If you enjoy the content you find here, please consider donating to support our continued efforts to bring you the best news and opinion articles we can. We hope you like the recent update to NWCitizen, and look forward to bringing you more insight into local politics and issues in 2017.

Support NWCitizen Not Now

Still the Big Hurdle for Reconveyance

By On

From the outset of discussion of the proposal to reconvey forest lands to the county for a new park I have written that it is necessary to first rezone or amend Whatcom County’s Comprehensive Plan in an attempt to make the proposed action compatible with the Growth Management Act, and state court rulings, before seeking transfer of these lands to the county.

Park proponents and Whatcom County government have sidestepped this issue in their enthusiasm to just push their program through. They rest their case on the claim that a forest preserve with a trail system is not prohibited by current zoning in the Commercial Forest zone.

But the very centerpiece of their plan, and the emotional argument for support of their proposal and its alleged benefits for water quality, however, is to stop logging operations on all of the reconveyed lands. As such, the centerpiece of the plan, and the motivation of its most zealous proponents, is in direct conflict with the Comprehensive Plan’s goals and policies: to be consistent with and achieve the GMA goal to “maintain and enhance” natural resource based industries, and fulfill the vision of Whatcom County “where resource based industries are widely practiced and to be encouraged.”

Not only was enhancement of natural resource based industries and the conservation of productive forest lands a goal of the GMA, the act specifically discouraged uses incompatible with that goal. And, underscoring the priorities of the legislature, the first mandate of the act was to designate lands of long term significance for natural resource based industries.

What could be more incompatible with achieving that goal than removing forestlands so designated from future forestry use? The park as proposed would not merely interfere with forestry uses, it would eliminate them.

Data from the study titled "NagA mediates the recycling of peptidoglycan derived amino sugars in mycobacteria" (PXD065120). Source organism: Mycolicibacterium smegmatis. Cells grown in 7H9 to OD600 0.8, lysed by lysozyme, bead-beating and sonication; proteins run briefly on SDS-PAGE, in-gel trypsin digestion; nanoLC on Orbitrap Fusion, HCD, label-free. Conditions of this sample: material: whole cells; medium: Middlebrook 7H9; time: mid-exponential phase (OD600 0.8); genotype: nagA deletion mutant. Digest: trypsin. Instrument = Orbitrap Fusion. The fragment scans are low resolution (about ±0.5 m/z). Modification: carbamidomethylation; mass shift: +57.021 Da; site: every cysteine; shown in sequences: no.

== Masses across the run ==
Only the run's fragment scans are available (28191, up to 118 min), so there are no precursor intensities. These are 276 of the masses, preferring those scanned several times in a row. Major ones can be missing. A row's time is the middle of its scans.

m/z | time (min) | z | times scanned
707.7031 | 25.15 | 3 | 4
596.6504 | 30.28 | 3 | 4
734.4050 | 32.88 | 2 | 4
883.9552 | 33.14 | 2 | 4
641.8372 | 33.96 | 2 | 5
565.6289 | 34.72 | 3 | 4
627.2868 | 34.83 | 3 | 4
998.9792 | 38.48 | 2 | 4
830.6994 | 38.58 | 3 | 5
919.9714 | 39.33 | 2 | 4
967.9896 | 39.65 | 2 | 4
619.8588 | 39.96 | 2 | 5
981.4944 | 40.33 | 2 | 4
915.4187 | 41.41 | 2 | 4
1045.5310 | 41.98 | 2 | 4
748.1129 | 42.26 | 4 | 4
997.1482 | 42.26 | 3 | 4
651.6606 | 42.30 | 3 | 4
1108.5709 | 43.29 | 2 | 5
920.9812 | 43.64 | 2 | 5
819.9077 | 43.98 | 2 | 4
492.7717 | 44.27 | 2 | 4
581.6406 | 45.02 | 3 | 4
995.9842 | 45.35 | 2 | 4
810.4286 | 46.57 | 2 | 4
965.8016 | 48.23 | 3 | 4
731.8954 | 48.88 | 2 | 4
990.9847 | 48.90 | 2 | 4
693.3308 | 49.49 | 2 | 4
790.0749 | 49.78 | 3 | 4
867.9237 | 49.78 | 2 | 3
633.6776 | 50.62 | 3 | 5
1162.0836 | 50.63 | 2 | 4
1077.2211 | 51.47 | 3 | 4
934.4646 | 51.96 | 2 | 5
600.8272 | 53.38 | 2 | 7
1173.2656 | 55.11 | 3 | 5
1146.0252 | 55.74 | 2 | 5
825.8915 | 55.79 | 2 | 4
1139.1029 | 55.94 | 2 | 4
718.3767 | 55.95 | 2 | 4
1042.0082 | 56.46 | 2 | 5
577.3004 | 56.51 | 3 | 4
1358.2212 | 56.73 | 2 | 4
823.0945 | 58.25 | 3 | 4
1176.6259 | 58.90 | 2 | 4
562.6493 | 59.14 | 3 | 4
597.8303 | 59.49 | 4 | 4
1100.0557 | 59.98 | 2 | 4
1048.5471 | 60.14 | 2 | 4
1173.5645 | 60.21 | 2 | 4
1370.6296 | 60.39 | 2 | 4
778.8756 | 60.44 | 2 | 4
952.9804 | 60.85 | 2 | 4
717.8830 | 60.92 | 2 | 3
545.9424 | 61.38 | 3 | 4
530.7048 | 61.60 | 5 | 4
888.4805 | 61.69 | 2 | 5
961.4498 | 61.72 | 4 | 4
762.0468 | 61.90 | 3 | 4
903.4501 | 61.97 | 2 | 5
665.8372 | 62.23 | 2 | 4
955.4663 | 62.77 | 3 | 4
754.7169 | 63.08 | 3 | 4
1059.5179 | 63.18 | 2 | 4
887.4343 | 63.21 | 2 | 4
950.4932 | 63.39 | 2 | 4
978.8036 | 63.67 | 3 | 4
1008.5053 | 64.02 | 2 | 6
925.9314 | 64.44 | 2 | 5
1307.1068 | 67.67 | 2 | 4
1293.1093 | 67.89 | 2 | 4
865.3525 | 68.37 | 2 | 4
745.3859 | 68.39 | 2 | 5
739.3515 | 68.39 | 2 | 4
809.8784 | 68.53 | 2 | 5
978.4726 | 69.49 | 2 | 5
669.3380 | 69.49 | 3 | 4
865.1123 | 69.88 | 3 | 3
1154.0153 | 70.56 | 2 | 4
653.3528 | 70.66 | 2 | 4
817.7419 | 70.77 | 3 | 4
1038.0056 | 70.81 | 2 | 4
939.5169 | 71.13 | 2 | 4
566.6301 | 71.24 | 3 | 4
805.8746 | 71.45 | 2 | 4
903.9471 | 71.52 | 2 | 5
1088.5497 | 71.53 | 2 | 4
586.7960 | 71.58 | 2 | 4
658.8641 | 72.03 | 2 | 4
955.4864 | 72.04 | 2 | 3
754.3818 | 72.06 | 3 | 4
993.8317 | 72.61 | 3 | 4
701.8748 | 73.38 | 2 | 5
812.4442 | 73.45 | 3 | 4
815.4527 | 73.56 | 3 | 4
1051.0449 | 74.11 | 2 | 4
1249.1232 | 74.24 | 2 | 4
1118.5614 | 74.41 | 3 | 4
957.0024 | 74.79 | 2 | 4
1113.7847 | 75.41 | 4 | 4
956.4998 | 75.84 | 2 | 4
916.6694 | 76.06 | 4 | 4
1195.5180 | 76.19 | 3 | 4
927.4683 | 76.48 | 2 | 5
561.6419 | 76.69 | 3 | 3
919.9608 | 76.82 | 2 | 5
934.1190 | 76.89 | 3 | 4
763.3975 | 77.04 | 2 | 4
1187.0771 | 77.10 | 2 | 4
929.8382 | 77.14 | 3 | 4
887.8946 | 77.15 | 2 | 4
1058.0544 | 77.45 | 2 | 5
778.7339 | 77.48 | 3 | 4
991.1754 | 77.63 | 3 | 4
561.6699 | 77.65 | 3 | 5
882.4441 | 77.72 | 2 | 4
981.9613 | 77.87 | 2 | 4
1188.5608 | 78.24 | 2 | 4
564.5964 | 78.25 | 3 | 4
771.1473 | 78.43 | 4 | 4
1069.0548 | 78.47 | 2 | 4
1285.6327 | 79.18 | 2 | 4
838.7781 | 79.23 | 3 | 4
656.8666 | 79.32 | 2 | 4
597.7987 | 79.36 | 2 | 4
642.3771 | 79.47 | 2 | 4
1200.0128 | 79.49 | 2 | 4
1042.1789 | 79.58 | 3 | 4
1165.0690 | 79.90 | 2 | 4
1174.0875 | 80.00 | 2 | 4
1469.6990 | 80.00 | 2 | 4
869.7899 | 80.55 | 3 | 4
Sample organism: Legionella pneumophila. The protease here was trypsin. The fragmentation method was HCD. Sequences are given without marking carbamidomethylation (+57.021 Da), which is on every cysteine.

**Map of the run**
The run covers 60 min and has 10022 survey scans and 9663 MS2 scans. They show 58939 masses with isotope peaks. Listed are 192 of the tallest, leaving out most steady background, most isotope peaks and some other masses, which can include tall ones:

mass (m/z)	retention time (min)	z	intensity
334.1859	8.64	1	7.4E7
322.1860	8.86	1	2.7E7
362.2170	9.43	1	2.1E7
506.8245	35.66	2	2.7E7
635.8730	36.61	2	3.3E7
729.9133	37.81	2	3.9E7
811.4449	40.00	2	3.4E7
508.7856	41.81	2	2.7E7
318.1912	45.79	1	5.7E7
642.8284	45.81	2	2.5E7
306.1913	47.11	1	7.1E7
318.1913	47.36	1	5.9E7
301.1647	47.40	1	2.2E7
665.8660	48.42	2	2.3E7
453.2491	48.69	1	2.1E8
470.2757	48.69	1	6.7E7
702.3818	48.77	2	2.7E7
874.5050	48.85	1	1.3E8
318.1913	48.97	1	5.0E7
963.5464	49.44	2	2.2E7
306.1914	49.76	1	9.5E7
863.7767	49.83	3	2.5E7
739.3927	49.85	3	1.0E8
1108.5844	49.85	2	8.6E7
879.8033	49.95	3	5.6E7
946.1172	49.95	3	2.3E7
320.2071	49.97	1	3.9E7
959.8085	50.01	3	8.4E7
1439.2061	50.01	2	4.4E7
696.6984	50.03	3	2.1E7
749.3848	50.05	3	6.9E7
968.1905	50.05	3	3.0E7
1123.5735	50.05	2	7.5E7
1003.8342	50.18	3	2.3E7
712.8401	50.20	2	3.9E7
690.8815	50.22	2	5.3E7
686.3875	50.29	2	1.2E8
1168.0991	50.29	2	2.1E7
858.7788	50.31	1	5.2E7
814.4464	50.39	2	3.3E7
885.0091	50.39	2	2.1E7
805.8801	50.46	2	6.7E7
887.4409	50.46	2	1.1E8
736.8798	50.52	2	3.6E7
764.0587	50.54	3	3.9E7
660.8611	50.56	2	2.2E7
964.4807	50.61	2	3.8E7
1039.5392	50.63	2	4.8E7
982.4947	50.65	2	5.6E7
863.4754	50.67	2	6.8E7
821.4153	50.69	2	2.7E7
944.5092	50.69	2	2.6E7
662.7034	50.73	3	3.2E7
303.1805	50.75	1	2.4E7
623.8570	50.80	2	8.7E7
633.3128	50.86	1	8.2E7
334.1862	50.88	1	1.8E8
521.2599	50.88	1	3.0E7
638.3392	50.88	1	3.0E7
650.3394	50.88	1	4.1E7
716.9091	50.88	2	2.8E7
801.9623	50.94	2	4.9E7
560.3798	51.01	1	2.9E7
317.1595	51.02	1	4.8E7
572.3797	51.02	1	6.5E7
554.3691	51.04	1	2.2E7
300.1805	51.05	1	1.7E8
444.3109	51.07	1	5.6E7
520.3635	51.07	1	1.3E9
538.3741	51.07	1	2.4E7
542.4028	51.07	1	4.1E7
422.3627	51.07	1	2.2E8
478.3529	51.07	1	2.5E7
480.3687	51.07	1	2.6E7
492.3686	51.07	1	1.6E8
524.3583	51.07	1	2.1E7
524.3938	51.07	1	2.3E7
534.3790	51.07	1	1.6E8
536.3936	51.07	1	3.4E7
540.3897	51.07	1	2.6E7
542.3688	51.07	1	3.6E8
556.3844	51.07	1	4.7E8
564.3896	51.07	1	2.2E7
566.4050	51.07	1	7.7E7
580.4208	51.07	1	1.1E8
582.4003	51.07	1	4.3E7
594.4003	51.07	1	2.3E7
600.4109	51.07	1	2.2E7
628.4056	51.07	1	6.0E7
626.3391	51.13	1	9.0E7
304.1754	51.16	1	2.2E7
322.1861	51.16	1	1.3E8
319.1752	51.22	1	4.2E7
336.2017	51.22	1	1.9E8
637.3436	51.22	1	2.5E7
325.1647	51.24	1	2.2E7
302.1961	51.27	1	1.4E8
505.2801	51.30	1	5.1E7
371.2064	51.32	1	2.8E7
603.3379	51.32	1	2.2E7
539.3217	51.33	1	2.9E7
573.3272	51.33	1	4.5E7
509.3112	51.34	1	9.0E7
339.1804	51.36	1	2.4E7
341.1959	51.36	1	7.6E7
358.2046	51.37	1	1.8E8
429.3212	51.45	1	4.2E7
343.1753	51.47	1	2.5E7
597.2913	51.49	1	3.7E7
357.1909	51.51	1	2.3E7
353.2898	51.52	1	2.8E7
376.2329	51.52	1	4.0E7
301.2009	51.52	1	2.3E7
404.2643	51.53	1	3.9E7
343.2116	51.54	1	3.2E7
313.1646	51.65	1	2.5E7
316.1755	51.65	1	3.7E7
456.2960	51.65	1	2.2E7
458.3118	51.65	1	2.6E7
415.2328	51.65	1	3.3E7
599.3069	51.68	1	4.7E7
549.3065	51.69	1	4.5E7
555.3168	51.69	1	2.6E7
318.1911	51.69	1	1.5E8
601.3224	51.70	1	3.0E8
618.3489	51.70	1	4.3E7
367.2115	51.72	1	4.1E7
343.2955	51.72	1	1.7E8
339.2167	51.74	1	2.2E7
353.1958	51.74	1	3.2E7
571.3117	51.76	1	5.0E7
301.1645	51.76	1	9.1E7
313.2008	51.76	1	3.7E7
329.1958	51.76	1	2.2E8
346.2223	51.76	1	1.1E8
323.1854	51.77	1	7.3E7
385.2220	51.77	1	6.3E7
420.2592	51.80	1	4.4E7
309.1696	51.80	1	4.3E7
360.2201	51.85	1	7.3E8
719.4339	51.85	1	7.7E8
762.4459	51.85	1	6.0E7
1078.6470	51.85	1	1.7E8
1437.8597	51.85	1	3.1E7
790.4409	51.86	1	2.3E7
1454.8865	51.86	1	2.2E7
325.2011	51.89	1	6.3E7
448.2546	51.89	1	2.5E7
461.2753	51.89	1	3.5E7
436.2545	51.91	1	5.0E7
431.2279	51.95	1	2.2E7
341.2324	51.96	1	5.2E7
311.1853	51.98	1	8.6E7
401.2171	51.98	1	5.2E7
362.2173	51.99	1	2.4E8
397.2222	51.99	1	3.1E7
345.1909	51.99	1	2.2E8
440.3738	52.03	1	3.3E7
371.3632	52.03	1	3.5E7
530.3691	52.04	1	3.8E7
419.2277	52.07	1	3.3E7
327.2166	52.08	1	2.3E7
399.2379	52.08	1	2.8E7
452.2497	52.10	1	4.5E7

Whatcom County Comprehensive Plan Policy 8F-7 is to “Discourage inappropriate conversion of productive forest land to incompatible non-forest uses. It is the intent of this policy not to allow conversion of forest land if the proposed use is incompatible with the maintenance of long-term forest management. Incompatible uses include those which permanently remove a significant portion of a parcel from productive forest use.”

In King County v. Central Puget Sound Growth Management Hearings Board the Washington Supreme Court concluded King County’s amendment to its comprehensive plan and zoning code that intended to change the use of designated resource lands to recreation did not comply with the GMA, holding that the GMA’s mandatory duty to designate and conserve resource lands clearly trumped the GMA’s provision to identify appropriate lands and encourage planning for recreation.

In City of Redmond v. Central Puget Sound Growth Management Hearings Board the court quoted with approval the observation that: “Natural resource lands are protected not for the sake of their ecological role but to ensure the viability of the resource-based industries that depend on them. Allowing conversion of resource lands to other uses or allowing incompatible uses nearby impairs the viability of the resource industry.”

If the Supreme Court has already struck down amendments to comprehensive plans and zoning codes that remove resource lands from use by resource industries, how does Whatcom County, without even attempting an amendment, propose to do the same without being challenged?

Therefore, if forestry will for the foreseeable future take place on these lands, what is to be gained by taking them out of state control? Why would the taxpayers of Whatcom County want to assume the liabilities and expenses associated with the management of these lands? Under present circumstances these lands are to be managed for multiple uses, including public recreation.

No, when you take away the emotional plea of the anti-forestry zealots, “stop the dirty rotten loggers,” little reason remains to ask for reconveyance of these lands.

It is time to put this distraction behind us and turn to protection of Lake Whatcom and enforcement of existing regulations on public and private forest lands throughout the watershed that can safeguard the reservoir.

About g.h.kirsch

Citizen Journalist • Member since Jan 16, 2008

Comments by Readers

Tom Pratum

Oct 01, 2008

Thanks Greg for continuing to harp on this issue - this is one of the many issues that need to be discussed with regard to the proposal. The county administration has had 2 years to discuss these issues, but obviously thought they could avoid that by keeping the whole thing behind closed doors. Now that it is before the council, it appears they will try to get at least some of the questions answered.

Read More...